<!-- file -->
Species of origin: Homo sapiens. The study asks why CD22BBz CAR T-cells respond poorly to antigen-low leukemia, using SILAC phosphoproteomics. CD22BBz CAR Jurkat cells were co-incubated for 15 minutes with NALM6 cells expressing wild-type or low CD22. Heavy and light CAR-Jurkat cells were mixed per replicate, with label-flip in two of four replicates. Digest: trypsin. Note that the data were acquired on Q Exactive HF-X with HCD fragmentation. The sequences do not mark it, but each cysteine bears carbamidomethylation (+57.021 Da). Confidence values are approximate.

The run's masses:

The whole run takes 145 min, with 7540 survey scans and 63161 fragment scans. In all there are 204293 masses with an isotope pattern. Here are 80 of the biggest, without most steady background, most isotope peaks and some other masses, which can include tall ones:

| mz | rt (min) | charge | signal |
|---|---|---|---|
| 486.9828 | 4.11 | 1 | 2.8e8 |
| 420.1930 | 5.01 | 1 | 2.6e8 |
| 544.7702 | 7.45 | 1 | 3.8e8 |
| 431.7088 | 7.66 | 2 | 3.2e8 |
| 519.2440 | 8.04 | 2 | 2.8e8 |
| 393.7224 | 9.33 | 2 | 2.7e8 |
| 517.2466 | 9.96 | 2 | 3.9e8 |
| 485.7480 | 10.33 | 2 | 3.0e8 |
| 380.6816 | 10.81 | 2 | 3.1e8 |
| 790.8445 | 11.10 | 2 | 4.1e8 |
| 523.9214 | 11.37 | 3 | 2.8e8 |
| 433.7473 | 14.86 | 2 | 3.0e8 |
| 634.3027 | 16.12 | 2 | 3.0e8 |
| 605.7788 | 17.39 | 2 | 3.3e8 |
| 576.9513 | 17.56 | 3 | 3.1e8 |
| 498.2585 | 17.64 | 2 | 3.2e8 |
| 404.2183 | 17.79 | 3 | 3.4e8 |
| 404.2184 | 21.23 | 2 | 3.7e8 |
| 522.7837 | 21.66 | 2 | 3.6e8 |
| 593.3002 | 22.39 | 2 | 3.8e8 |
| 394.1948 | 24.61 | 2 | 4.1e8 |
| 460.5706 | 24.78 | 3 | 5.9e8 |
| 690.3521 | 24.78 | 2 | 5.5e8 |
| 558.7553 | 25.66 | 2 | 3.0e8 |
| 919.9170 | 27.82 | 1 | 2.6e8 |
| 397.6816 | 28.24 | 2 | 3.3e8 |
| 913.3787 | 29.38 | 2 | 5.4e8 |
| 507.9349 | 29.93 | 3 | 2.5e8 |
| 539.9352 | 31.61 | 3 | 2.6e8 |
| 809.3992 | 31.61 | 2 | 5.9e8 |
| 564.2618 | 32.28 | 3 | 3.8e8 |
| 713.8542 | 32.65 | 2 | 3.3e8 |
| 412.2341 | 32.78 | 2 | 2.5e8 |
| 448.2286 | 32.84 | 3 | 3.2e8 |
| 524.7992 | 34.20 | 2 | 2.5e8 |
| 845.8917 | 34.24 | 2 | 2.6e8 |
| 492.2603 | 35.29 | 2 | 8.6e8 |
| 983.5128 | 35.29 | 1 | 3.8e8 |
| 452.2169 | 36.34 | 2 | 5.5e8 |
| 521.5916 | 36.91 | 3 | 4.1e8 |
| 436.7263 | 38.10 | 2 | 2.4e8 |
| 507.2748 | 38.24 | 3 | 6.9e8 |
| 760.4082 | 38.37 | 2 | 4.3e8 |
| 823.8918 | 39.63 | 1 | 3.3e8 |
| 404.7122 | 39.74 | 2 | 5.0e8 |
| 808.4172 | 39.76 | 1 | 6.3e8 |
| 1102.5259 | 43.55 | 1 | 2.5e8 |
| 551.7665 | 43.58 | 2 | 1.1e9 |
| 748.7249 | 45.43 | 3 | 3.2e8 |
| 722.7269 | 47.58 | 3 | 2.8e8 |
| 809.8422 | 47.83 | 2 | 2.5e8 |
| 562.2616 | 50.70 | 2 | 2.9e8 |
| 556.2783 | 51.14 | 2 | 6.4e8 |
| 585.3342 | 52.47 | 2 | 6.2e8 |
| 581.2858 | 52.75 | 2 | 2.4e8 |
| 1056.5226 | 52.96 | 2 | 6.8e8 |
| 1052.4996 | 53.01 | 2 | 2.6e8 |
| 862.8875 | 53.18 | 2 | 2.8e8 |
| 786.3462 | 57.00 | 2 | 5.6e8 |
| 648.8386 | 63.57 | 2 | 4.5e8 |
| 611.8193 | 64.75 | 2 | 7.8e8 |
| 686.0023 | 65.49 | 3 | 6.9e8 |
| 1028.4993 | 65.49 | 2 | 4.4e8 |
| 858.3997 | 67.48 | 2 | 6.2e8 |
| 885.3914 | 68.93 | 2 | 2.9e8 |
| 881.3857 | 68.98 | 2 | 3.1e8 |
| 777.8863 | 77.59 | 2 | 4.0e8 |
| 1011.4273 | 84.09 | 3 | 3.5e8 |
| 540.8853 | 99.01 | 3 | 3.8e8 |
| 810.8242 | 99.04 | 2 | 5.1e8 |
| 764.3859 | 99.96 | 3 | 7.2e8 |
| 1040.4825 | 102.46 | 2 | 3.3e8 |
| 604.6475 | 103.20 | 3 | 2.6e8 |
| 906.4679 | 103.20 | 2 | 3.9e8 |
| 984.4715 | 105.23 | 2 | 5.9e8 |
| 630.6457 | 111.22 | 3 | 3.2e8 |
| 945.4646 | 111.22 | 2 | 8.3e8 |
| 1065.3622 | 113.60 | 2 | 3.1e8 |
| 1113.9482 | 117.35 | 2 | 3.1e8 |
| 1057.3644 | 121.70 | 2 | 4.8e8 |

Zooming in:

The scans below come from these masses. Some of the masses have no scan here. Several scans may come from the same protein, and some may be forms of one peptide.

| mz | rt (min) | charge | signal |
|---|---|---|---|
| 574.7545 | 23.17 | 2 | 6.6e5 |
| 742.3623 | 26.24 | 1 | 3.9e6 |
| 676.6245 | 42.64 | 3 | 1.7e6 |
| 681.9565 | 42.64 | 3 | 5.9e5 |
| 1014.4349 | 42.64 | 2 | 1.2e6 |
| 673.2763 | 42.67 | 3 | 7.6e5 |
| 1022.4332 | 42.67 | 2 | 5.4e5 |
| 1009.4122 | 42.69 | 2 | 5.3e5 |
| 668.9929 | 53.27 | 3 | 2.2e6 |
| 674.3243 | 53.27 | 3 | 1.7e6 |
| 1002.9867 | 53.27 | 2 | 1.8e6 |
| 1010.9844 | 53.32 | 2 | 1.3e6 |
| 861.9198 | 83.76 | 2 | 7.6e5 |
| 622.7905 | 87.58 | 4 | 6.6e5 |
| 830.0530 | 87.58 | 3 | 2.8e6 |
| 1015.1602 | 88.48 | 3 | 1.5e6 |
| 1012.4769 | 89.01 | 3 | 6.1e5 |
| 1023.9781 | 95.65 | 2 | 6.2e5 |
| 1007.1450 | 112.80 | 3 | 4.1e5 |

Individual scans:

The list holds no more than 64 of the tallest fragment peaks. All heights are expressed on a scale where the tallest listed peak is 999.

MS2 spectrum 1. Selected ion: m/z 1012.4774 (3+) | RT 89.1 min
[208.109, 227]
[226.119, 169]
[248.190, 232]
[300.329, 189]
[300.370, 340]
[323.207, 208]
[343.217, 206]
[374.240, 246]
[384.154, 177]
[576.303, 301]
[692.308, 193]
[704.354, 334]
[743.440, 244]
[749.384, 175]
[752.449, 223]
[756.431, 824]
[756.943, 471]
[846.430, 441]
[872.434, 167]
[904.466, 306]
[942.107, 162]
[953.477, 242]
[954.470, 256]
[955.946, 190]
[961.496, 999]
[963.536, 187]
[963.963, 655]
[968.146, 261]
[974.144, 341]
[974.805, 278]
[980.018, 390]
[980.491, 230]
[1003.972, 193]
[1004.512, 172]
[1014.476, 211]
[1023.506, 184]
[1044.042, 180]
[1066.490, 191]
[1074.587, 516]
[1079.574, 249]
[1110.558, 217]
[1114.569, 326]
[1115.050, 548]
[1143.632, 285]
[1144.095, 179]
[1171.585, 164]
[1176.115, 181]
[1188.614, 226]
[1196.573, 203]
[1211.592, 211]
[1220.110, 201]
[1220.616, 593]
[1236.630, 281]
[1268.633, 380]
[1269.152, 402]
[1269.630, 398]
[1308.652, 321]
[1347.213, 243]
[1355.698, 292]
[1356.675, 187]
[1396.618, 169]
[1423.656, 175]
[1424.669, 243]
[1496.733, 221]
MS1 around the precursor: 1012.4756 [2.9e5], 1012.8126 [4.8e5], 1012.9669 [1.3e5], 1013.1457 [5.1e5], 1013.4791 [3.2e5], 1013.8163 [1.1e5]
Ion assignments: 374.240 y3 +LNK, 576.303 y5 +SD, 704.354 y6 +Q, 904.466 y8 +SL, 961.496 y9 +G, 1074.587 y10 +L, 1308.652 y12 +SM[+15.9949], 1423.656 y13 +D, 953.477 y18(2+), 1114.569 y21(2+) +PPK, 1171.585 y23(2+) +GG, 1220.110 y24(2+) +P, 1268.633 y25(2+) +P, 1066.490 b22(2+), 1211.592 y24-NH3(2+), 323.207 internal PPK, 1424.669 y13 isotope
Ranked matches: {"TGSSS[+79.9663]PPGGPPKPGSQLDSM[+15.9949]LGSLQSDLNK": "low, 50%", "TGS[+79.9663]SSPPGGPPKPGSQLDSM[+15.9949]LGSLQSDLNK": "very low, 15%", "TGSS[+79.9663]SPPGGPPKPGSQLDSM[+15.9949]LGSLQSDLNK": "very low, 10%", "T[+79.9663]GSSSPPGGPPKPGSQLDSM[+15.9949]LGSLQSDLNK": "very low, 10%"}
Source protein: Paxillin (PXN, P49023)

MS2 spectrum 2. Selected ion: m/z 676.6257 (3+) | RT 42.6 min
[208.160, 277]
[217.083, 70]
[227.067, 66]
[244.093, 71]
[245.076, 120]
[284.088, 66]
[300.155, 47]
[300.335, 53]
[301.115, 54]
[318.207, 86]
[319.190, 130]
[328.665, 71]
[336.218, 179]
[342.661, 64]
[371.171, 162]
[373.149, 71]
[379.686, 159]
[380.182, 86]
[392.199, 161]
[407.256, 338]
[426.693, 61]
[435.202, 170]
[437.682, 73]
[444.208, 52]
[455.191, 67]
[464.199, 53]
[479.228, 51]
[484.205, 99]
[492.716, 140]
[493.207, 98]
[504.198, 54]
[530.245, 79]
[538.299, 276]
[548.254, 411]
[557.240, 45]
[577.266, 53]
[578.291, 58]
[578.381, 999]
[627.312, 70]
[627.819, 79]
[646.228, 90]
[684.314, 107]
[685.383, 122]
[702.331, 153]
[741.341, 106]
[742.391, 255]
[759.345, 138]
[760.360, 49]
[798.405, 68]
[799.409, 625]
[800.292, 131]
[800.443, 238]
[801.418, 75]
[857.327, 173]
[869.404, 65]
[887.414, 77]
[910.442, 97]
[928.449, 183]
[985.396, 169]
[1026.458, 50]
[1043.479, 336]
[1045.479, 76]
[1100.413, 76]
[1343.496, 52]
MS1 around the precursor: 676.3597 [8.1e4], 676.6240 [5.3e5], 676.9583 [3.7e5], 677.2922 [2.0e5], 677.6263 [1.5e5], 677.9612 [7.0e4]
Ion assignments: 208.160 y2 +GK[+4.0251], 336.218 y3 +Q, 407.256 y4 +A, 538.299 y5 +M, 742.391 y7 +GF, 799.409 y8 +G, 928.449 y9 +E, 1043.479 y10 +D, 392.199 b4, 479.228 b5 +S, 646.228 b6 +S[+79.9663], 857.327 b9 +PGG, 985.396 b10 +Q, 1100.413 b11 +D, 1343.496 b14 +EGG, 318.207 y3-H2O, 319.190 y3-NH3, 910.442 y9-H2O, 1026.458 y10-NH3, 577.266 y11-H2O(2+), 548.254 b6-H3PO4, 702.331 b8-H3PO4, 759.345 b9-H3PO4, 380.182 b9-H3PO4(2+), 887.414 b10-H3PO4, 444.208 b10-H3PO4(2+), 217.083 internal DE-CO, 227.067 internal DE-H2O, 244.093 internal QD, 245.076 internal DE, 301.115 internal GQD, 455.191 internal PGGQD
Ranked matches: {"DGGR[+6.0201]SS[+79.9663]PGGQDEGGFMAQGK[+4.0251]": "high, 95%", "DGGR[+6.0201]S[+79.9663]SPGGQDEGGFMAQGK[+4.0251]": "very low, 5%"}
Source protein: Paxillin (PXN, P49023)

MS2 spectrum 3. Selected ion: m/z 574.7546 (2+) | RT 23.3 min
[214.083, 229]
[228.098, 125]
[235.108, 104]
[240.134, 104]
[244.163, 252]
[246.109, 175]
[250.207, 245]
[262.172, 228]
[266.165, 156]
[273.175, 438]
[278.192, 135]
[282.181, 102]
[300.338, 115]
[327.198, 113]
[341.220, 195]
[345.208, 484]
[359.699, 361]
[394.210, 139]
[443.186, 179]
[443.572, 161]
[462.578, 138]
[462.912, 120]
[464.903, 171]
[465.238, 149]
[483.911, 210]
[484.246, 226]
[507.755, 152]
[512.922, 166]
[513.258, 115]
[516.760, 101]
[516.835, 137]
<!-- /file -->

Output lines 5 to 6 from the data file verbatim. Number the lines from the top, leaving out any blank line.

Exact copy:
|---|---|---|---|
| 486.9828 | 4.11 | 1 | 2.8e8 |